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Response to Review of The St Bartholomew’s Day Massacre: The Mysteries of a Crime of State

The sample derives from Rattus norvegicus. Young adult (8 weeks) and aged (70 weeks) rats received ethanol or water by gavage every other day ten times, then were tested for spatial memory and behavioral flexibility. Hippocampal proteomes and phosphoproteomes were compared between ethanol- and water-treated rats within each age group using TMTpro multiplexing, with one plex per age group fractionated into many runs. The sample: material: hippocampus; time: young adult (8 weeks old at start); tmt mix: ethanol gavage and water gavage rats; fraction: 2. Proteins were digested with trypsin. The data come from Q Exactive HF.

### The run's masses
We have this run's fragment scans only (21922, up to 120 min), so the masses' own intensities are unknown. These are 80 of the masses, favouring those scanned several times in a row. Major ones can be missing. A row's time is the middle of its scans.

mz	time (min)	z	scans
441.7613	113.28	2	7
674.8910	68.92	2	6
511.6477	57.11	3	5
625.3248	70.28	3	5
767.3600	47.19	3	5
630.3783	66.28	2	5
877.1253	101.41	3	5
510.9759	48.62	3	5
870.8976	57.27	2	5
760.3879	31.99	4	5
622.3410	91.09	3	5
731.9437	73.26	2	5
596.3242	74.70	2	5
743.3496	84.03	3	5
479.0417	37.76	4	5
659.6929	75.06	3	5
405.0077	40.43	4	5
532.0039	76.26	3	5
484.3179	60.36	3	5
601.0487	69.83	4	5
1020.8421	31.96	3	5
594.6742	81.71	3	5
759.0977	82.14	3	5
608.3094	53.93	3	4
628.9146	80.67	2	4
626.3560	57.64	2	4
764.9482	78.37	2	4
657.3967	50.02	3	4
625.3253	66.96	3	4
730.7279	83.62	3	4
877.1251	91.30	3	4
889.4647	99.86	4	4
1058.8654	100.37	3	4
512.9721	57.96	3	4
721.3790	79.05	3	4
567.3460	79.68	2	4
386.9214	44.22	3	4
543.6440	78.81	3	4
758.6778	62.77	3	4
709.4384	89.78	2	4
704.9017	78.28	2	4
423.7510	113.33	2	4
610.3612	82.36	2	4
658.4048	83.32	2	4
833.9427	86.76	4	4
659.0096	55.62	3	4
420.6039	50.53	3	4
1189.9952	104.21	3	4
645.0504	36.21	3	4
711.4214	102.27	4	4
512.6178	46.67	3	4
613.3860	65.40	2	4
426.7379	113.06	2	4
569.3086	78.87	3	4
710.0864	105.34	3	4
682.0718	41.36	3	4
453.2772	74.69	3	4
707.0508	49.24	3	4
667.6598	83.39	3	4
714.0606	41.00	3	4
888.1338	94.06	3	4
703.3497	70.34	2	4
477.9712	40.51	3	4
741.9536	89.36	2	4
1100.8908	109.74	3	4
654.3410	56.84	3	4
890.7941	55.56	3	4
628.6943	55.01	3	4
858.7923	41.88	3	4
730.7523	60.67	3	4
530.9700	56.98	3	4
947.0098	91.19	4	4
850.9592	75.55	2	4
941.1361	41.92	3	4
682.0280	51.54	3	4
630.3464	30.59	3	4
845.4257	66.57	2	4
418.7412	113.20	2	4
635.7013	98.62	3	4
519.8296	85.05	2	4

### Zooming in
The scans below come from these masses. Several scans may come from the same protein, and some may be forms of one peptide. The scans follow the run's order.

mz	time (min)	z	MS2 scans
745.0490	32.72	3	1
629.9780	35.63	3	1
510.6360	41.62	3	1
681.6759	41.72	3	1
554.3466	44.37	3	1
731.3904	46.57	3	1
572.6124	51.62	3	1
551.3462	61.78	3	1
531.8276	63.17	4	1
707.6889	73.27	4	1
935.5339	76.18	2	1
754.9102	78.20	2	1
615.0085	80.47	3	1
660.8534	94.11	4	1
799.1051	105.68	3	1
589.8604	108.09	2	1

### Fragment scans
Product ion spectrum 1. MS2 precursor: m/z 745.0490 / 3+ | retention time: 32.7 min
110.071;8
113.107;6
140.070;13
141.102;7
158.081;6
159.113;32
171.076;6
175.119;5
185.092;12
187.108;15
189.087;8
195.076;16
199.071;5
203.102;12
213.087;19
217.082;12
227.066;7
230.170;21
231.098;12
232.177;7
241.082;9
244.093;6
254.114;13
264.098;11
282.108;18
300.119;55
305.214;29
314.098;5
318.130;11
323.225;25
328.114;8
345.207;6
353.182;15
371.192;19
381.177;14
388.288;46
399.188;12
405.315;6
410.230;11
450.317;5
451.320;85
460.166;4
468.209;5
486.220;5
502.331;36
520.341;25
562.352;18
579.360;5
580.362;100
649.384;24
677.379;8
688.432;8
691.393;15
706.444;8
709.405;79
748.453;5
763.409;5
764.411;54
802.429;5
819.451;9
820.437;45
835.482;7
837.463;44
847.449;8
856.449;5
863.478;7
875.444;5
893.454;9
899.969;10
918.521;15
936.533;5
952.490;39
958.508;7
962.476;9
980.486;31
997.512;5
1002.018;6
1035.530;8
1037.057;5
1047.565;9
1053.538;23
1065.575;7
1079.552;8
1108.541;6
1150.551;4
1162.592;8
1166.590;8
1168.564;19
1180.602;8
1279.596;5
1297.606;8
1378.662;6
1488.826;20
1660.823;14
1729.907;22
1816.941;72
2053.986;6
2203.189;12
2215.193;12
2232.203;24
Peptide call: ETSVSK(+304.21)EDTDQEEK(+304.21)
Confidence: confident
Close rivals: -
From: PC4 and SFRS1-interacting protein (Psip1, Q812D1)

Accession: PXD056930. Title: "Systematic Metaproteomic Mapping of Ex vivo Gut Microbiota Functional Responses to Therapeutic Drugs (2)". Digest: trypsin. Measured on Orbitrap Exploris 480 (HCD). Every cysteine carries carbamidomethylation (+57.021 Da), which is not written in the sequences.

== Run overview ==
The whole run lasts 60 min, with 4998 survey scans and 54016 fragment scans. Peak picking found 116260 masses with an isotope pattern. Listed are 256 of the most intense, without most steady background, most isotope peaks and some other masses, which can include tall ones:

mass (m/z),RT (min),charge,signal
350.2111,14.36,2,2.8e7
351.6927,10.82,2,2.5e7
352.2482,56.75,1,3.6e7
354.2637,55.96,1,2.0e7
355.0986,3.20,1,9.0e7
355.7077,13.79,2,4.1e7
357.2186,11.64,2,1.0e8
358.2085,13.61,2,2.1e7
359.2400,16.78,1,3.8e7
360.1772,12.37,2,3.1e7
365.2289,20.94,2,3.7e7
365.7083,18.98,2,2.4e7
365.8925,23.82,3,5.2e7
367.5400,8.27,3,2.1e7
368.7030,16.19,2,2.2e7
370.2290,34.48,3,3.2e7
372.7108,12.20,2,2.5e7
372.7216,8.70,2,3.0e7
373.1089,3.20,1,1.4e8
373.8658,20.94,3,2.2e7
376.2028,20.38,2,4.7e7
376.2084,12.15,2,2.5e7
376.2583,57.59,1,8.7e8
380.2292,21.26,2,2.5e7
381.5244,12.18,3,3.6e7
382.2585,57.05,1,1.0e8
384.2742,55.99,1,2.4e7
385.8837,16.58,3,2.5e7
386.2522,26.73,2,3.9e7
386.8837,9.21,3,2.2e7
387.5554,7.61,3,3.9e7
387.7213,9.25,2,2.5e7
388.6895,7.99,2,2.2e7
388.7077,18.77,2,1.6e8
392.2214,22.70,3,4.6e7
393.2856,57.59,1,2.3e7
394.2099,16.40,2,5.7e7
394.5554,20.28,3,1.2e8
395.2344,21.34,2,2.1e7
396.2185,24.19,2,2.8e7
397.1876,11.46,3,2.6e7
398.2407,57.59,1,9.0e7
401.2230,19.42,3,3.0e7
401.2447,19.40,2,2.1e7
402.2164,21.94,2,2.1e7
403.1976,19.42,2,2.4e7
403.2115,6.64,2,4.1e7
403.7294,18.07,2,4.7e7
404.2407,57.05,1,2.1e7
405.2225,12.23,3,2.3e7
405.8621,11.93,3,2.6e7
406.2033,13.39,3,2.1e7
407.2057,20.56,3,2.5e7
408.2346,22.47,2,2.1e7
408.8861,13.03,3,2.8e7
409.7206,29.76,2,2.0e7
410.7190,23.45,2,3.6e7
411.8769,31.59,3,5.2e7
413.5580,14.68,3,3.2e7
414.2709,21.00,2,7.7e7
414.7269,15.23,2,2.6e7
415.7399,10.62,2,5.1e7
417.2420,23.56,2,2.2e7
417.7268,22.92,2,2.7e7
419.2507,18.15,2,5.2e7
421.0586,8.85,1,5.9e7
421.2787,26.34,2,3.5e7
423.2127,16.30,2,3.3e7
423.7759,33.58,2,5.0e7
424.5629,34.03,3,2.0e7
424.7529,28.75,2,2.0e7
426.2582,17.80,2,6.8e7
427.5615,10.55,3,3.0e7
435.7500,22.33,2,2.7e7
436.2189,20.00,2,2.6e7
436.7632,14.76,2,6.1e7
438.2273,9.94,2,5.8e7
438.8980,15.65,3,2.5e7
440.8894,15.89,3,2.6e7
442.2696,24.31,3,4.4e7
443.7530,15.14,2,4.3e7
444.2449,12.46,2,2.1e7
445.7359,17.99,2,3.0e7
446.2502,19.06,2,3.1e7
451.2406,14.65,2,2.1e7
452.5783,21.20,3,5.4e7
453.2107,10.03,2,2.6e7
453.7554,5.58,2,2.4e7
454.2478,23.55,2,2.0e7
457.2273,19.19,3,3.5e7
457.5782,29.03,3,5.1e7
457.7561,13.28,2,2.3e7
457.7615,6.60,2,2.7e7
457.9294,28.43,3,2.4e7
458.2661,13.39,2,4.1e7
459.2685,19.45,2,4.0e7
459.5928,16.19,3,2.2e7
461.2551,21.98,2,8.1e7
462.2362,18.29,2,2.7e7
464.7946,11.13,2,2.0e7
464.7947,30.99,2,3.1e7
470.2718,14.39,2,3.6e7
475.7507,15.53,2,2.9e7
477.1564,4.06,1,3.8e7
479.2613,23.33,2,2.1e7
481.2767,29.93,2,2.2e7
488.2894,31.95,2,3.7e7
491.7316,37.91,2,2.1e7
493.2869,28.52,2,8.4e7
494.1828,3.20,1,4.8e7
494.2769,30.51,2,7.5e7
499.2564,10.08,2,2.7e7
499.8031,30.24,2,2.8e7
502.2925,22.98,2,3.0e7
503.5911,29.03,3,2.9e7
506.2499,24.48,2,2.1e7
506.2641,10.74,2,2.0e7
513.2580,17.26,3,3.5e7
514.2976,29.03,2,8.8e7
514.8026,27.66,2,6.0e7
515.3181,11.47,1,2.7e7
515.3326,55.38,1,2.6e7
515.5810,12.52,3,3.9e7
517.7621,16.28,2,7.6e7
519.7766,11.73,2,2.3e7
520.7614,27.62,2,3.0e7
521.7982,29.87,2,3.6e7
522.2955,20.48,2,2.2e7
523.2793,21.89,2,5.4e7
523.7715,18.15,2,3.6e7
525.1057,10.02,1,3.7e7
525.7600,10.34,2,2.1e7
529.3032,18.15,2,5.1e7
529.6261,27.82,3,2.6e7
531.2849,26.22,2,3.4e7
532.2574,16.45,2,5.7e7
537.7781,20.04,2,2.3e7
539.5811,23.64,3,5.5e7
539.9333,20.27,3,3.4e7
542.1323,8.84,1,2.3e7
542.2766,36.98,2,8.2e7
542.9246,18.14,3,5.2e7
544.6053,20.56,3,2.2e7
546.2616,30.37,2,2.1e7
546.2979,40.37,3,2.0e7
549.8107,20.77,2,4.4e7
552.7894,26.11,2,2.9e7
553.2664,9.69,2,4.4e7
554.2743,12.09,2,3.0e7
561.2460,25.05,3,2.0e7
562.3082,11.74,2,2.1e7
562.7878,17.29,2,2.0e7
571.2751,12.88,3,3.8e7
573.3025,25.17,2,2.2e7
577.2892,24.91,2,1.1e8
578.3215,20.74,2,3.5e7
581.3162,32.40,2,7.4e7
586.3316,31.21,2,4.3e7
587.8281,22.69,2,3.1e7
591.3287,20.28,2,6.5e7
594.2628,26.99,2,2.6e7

I would like to thank Barbara Diefendorf for her scrupulously fair reading of my book. The questions that she raises at the end of her review are legitimate. They are evidence of the fact that because the sources are so biased, there can be no definitive certainty concerning the motivations and the events that triggered the Saint Bartholomew’s Day Massacre; every interpretation, including the traditional one, is based only on hypotheses. Those which led me to impute the attempt to assassinate Coligny on 22 August 1572 to a small group of Catholic extremists are based on the enormity of the scandal which the influence gained over the king by the Admiral, a rebel and a heretic, represented from their perspective. Coligny symbolised to perfection the ignominious peace which had to be scuppered at all costs. As for the decision taken on the evening of 23 August 1572 by the royal council, it is difficult to determine the scale of the individual responsibility of each of its members. It is quite possible (see pp. 102–3) that they believed in the reality of a conspiracy to endanger the life of the royal family. One cannot over-stress how intense, on the part of the king and his entourage, was the memory of the ‘surprise of Meaux’ of September 1567, which forced the court to flee at full speed from the soldiers of the prince of Condé: that fear, which was kept under wraps by the king’s wish to preserve the pacification of the kingdom, was ready to resurface at the slightest alarm. The extent of the Catholics’ distrust of the Protestants gave their reactions an irrational dimension. But if the mysteries of 24 August remain partly hidden, as Barbara Diefendorf rightly says, they should not hide the importance of the declaration made by Charles IX on 26 August to the parlement of Paris, in which he publicly asserted his right to have recourse to extraordinary justice. By deliberately assuming the state’s violence, which affirmed the absolute and divine character of his authority, the king engaged in an act of sovereignty, thus revealing a political stature that the subsequent historiography has rarely attributed to him. And that is not the least significant of the many features of the tragedy of the summer of 1572.